Google+ Jen Ryland/YA Romantics: Just Finished Reading ... Catherine by April Lindner

Wednesday, January 2, 2013

Just Finished Reading ... Catherine by April Lindner

Catherine
by April Lindner
Published by Little, Brown/Poppy
on January 2, 2013

Source: bought




My summary: Chelsea always thought that her mother Catherine died after a sudden illness. At seventeen, she discovers a letter written by her mother, a letter explaining why Catherine left her husband and young daughter. Chelsea, determined to find out who her mother was and what happened to her, heads to Manhattan, where the letter was mailed, and takes a trip into her mother's past. She'll meet Hence, a once-famous musician, and learn about the passionate, turbulent love affair between him and Catherine.

My take: As books by the Brontë sisters go, I always preferred Jane Eyre to Wuthering Heights. Plain Jane and her noble Rochester always seemed so much more appealing than spoiled, impetuous Cathy and moody, vengeful Heathcliff. That said (and after reading what feels like a hundred Jane Eyre retellings) I've now decided that Bella Swan might have been right -- Wuthering Heights is actually much better suited to a YA retelling than Jane Eyre. When you think about it, Rochester has so much baggage, what with the crazy ex-wife and his ward. Then there's that somewhat squicky age difference between the two of them. In contrast, Cathy and Heathcliff are so angst-ridden, so well-matched in their tempestuousness -- just a couple of crazy kids in love.

Catherine is a clever updating of Wuthering Heights for a 21st century YA audience. While die-hard Wuthering Heights fans might find the revamp a little tame, I really enjoyed it.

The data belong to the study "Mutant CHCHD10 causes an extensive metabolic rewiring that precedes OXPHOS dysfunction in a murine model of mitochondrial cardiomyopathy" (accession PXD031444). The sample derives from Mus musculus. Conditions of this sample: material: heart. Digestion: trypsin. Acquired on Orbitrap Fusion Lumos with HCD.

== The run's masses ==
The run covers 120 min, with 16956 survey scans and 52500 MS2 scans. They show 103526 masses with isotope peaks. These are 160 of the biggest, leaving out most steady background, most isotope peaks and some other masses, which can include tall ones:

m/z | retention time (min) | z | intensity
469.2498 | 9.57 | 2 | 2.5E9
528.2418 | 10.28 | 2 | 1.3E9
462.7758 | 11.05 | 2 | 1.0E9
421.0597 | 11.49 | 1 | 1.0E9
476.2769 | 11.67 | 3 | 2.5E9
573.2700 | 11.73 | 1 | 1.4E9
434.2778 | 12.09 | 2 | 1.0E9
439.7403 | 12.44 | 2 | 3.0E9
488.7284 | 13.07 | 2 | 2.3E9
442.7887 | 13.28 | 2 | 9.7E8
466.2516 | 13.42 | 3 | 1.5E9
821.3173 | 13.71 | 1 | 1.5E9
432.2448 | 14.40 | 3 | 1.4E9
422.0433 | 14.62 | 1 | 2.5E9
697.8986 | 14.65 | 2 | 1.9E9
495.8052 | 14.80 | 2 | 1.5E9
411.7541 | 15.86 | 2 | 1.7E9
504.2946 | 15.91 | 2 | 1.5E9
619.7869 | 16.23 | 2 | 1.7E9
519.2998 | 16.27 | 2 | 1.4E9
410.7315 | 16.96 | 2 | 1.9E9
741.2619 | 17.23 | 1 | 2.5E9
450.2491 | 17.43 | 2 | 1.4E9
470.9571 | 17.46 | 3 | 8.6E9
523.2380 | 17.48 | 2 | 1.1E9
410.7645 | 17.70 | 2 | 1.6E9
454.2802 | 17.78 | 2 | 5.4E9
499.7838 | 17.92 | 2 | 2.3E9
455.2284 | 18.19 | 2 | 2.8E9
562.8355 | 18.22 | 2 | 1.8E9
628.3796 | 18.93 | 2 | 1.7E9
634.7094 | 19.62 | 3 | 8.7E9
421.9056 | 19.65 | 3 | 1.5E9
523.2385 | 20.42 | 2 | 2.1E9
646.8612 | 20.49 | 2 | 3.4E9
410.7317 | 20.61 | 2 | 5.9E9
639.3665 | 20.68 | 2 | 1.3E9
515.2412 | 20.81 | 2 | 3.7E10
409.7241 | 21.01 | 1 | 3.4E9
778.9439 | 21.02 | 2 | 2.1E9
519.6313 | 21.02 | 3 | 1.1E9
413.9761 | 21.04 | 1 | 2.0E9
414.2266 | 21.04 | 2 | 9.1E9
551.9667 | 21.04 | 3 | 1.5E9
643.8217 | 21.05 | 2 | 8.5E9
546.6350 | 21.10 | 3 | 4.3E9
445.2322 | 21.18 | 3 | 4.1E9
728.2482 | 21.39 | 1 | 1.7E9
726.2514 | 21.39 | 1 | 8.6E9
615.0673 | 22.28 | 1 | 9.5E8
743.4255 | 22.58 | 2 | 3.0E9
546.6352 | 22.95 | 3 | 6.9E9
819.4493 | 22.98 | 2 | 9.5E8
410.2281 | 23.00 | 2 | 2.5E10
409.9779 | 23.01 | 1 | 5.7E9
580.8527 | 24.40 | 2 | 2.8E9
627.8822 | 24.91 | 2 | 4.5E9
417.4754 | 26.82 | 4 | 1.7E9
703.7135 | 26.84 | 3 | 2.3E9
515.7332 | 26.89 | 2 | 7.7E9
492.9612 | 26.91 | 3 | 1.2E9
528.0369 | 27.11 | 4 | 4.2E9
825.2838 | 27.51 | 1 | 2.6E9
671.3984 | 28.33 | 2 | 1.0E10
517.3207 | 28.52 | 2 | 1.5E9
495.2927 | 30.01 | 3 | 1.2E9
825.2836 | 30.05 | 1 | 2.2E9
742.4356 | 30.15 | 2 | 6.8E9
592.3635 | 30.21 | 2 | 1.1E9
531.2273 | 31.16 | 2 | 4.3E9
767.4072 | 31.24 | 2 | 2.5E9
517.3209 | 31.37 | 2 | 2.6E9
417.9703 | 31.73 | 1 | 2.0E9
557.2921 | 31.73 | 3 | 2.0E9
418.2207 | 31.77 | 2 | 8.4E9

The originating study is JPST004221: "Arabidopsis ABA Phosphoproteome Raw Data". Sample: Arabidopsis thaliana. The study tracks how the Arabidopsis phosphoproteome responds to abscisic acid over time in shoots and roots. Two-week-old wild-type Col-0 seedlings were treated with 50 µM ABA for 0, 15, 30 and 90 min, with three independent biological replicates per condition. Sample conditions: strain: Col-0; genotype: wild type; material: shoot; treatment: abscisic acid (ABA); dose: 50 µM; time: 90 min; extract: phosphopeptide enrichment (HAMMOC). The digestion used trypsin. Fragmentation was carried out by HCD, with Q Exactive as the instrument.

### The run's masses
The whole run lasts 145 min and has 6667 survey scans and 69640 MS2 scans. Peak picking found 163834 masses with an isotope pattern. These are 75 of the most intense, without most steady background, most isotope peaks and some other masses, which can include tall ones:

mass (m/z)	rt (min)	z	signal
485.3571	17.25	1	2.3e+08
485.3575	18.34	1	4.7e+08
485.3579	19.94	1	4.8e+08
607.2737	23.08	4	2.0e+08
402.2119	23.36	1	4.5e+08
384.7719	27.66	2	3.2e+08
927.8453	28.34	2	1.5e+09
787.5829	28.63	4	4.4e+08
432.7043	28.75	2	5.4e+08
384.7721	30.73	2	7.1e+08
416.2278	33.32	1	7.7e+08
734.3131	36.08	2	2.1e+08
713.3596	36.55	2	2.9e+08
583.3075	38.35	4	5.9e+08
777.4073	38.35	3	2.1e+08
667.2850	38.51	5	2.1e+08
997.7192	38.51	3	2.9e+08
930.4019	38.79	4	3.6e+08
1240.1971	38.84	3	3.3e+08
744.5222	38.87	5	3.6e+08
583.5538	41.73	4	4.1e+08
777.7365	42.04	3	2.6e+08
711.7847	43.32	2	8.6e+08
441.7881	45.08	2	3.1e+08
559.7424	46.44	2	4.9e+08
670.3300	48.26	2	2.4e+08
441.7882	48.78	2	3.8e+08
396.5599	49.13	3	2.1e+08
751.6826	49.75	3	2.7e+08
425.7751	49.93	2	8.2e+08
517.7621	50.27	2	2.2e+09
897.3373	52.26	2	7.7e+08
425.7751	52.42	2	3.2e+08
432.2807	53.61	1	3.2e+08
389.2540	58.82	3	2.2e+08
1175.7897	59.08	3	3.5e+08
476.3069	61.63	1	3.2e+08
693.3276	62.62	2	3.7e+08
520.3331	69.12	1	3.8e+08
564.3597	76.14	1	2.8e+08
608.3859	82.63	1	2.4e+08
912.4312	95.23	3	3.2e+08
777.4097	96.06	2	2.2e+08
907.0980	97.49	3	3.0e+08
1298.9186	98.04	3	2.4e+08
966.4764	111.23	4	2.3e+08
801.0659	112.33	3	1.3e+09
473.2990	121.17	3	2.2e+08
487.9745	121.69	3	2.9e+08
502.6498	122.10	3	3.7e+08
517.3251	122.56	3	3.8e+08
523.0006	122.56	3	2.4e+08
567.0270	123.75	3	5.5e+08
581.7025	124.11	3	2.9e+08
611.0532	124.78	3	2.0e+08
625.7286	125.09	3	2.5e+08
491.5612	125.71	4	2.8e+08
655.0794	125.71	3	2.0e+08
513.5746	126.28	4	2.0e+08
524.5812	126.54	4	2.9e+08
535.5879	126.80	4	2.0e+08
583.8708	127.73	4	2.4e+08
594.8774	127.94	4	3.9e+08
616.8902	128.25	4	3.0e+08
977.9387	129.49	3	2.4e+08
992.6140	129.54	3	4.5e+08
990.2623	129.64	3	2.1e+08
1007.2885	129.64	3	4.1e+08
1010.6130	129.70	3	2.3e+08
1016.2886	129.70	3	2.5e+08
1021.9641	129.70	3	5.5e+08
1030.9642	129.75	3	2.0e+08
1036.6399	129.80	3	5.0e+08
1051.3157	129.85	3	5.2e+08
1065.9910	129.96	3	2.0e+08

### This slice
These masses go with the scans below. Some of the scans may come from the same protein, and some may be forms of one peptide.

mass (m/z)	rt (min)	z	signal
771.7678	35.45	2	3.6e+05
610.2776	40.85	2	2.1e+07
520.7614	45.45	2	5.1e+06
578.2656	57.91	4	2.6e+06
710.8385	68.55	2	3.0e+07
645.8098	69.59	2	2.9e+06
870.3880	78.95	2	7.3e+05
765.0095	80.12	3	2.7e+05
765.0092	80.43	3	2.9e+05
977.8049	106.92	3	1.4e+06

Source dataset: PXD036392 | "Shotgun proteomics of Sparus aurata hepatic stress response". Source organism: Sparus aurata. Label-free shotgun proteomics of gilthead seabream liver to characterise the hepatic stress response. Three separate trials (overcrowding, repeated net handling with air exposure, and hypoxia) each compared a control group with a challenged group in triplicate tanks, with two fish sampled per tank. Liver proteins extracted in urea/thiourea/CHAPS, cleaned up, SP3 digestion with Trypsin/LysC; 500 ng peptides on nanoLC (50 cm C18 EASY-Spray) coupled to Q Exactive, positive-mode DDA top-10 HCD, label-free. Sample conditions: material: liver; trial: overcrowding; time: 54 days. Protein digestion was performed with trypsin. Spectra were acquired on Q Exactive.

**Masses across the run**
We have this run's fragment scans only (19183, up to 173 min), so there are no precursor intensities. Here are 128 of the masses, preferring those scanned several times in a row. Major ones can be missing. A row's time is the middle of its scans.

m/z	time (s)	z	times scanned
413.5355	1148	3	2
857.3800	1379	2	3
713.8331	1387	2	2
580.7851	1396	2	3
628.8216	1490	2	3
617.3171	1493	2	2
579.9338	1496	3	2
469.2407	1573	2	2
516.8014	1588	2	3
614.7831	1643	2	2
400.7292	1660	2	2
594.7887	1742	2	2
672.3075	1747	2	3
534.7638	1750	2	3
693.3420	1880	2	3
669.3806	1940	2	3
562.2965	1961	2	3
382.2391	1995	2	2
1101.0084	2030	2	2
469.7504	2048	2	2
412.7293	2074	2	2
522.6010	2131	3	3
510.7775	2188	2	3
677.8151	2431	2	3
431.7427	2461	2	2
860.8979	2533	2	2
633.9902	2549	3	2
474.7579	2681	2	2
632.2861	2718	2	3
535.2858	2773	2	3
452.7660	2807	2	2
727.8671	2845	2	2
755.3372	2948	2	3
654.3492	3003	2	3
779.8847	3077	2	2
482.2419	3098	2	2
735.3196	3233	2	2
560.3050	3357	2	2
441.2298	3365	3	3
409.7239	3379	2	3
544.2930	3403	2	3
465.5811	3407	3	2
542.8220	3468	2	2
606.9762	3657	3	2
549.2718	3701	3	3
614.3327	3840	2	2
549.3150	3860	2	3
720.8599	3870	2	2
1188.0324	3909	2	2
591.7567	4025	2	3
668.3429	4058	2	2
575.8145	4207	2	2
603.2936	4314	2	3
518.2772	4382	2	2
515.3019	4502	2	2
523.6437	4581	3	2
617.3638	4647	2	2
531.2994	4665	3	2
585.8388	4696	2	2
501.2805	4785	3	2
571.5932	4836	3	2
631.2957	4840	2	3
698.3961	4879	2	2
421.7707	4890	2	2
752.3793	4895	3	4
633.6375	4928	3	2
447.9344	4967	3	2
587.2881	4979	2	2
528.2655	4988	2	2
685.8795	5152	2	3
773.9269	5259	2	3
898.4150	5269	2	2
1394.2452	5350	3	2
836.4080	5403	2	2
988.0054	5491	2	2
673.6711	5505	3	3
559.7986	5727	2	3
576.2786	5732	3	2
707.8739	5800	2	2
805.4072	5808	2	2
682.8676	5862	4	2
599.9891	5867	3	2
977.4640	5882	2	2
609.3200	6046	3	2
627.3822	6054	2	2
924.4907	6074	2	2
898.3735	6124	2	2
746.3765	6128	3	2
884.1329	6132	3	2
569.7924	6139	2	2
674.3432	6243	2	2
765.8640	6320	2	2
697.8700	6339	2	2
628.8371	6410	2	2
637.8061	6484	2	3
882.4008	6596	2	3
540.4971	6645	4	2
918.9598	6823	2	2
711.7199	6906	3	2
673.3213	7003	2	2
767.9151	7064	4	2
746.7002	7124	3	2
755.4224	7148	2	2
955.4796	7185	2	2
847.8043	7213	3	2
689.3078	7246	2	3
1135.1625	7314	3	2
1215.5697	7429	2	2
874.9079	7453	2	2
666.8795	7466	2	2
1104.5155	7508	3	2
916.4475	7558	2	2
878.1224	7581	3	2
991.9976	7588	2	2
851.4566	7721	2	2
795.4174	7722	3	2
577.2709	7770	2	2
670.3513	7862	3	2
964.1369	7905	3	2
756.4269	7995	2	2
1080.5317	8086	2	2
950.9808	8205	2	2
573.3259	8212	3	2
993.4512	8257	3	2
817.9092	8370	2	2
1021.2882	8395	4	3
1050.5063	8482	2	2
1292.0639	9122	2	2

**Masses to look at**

Narrative structure: At first, I was a little unsure about this aspect of Catherine. Chelsea's account of her investigation into her mother takes place in the present. Her narrative alternates with Catherine's love story, which presumably takes place in the 1990s. Then I remembered that Wuthering Heights also uses a frame narrative. A man rents a house on the moors of England, meets his mysterious landlord, Heathcliff, and is told the story of Heathcliff and Catherine by a housekeeper, Nelly Dean. In light of this, I decided that the flashback-flashforward storytelling actually made sense. Since Chelsea's story was the unraveling of an old mystery, and Catherine's narrative was the evolution of a new love affair, they balanced each other out nicely.

Characters: Most of the central characters carry over. Catherine Earnshaw and Heathcliff are renamed Catherine Eversole and Hence. (Yeah, I wasn't thrilled about his new name, but I got used to it.) In the original book, Cathy's daughter is also Catherine. It made sense to rename her ... but after the Chelsea Hotel? Maybe. Catherine's father and brother reprise their roles in the new story, though brother Hindley has (thankfully) been renamed Quentin. The characters in Catherine do feel a little toned-down from the original, which didn't bother me, though now I'm ready to read a really out-there Catherine and Heathcliff as Sid and Nancy kind of retelling too.